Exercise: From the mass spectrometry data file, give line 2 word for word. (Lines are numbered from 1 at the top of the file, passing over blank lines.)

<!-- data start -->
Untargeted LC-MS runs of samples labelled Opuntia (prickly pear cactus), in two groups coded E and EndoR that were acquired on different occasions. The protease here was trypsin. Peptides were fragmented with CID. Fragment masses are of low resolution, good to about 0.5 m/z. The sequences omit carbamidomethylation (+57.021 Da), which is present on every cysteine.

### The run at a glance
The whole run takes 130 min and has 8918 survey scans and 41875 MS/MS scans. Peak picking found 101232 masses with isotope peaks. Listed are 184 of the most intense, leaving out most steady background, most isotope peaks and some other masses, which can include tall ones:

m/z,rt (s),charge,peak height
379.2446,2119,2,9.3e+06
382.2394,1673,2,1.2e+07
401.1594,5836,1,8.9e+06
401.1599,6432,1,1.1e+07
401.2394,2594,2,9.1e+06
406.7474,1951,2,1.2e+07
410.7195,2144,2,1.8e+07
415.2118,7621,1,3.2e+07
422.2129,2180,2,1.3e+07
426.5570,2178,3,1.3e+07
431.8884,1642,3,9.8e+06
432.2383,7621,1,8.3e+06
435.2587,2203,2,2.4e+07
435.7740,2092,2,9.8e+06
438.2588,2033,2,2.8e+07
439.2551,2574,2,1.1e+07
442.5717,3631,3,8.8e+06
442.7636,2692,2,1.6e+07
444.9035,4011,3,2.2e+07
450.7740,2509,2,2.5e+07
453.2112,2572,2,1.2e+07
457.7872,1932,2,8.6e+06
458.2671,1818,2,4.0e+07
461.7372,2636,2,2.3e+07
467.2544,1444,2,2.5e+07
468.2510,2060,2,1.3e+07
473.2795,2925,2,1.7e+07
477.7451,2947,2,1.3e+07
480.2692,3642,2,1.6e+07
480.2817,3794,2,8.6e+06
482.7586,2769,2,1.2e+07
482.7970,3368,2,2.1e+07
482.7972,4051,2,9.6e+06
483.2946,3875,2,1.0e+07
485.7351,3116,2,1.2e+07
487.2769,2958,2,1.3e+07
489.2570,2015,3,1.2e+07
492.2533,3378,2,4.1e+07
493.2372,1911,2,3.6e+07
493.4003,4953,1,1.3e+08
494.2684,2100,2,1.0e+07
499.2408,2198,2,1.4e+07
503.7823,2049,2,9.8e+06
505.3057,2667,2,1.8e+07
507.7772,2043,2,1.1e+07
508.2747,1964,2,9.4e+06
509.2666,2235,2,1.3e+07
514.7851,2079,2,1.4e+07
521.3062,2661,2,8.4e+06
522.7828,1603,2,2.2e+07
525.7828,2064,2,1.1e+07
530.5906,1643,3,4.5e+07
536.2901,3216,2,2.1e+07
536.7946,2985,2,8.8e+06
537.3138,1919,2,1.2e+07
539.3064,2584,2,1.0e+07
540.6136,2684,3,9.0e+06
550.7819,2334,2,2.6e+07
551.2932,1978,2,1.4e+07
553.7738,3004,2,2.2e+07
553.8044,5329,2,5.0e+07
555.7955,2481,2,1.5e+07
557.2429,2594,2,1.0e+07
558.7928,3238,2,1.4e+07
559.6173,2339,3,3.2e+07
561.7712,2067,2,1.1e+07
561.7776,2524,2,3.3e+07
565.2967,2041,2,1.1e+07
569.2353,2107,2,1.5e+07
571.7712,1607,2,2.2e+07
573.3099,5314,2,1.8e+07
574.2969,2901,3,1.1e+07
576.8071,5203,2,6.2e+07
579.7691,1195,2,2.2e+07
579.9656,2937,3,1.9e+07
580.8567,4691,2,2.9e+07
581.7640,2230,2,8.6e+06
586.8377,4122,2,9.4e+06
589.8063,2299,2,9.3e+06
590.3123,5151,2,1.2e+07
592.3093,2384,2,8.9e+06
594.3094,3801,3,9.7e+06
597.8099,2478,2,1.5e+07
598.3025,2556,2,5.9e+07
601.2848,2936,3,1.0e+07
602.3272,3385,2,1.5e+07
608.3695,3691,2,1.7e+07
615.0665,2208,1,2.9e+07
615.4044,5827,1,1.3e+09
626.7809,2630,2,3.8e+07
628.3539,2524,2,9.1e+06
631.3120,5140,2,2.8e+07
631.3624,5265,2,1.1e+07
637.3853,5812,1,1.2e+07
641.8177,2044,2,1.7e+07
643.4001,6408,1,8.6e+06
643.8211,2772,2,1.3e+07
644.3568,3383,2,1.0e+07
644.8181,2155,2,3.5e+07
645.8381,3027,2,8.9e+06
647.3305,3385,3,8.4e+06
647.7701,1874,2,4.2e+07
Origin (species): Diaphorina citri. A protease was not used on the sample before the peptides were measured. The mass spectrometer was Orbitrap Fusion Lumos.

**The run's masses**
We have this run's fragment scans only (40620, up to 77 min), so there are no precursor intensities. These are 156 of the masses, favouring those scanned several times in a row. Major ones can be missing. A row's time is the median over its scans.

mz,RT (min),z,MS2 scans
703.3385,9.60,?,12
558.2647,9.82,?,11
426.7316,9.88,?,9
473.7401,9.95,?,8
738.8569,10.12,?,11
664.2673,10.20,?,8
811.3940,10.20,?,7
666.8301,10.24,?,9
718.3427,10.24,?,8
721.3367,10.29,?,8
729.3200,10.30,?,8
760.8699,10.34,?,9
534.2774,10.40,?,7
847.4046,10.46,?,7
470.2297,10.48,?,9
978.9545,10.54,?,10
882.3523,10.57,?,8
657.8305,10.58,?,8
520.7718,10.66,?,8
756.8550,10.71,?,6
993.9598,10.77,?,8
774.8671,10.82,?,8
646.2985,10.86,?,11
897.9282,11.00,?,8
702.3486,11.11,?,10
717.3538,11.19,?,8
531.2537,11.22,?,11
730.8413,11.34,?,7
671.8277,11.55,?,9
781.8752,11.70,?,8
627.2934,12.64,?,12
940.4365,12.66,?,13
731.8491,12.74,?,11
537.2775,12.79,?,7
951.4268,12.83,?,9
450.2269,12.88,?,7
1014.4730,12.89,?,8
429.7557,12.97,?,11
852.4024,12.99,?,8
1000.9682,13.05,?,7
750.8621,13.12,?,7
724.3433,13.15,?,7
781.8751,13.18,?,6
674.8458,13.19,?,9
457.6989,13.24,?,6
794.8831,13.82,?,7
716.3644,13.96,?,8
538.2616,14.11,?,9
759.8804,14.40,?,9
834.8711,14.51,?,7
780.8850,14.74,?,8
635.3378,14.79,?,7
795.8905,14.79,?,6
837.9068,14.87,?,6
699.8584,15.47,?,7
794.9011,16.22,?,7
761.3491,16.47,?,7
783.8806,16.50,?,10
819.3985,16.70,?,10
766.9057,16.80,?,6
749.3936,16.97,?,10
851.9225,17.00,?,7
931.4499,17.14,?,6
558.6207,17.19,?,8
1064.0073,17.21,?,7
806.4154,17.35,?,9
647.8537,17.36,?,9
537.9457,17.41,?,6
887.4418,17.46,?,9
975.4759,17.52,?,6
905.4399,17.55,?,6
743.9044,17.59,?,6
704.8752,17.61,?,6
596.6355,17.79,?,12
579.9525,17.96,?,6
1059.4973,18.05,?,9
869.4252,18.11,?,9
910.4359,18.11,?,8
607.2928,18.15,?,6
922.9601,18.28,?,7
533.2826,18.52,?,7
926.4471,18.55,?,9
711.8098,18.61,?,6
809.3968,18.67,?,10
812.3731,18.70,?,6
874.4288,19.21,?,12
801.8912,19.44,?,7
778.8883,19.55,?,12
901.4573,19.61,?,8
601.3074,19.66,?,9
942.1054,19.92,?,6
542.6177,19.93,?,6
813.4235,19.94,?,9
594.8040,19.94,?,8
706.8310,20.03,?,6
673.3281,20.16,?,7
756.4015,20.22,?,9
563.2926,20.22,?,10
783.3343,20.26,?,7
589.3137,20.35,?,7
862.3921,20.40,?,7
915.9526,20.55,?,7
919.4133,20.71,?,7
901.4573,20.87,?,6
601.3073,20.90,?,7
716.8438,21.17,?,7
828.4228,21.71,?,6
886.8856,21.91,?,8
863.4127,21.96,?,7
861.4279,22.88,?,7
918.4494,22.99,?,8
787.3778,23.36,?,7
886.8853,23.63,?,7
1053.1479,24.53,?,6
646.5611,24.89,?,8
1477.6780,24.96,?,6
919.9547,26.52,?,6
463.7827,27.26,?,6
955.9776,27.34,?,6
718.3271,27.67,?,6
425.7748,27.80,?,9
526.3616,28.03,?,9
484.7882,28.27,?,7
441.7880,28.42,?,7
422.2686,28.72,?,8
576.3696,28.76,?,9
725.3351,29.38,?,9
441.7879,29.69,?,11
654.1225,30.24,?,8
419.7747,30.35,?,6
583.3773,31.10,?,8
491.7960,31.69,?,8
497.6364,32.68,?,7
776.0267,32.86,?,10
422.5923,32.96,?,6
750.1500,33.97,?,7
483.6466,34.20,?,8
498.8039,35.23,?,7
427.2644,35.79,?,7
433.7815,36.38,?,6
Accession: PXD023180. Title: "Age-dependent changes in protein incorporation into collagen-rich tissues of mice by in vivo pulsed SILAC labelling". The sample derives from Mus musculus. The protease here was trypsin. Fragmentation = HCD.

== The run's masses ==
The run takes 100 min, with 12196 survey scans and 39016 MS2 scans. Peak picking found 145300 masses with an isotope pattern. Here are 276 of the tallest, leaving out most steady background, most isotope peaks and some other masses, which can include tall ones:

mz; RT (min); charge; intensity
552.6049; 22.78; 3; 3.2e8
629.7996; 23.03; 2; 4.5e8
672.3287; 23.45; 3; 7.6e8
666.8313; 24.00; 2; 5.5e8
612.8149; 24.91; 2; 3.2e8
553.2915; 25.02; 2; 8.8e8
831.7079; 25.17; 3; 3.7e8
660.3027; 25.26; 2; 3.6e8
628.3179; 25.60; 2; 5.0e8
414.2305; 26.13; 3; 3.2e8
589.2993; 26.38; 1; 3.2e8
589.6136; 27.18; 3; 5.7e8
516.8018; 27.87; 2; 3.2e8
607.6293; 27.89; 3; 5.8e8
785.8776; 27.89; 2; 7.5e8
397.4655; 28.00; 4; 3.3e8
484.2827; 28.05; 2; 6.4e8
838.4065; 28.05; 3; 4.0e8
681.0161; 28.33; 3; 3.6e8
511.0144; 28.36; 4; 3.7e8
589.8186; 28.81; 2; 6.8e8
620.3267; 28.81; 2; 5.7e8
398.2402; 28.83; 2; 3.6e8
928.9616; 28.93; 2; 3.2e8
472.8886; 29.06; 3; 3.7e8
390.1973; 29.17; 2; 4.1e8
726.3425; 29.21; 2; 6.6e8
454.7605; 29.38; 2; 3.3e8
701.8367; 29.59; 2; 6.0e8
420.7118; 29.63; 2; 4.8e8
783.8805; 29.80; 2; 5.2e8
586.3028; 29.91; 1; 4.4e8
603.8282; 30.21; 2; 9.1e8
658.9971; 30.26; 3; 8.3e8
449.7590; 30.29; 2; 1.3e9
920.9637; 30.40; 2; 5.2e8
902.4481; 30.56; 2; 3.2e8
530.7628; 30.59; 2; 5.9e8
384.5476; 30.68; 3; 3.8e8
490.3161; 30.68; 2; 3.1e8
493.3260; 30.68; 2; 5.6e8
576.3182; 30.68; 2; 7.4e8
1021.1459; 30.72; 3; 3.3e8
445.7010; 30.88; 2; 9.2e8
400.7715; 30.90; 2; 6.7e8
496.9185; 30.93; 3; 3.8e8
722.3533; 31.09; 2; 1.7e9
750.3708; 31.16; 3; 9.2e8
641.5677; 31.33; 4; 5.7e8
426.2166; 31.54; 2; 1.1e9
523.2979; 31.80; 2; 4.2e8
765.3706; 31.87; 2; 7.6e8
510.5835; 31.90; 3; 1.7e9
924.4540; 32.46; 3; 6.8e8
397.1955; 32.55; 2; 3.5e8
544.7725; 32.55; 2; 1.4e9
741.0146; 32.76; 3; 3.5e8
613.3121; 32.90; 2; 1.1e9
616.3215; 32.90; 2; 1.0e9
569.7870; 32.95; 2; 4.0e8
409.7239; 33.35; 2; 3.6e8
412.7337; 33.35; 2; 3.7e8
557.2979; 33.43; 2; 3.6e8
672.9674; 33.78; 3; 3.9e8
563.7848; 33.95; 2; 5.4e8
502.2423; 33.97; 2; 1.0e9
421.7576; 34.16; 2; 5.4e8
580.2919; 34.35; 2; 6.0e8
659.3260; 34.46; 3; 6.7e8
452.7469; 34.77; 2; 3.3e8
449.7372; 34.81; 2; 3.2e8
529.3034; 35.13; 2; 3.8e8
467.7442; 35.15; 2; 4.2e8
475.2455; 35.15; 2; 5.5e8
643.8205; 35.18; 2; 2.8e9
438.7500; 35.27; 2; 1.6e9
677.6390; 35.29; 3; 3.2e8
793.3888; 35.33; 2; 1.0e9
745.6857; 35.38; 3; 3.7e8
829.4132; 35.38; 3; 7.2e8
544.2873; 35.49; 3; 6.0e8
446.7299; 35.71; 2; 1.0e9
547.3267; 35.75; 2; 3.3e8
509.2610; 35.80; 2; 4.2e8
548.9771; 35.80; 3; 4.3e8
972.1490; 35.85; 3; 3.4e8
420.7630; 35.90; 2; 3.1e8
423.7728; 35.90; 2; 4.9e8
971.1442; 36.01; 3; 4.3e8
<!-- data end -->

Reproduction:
### The run at a glance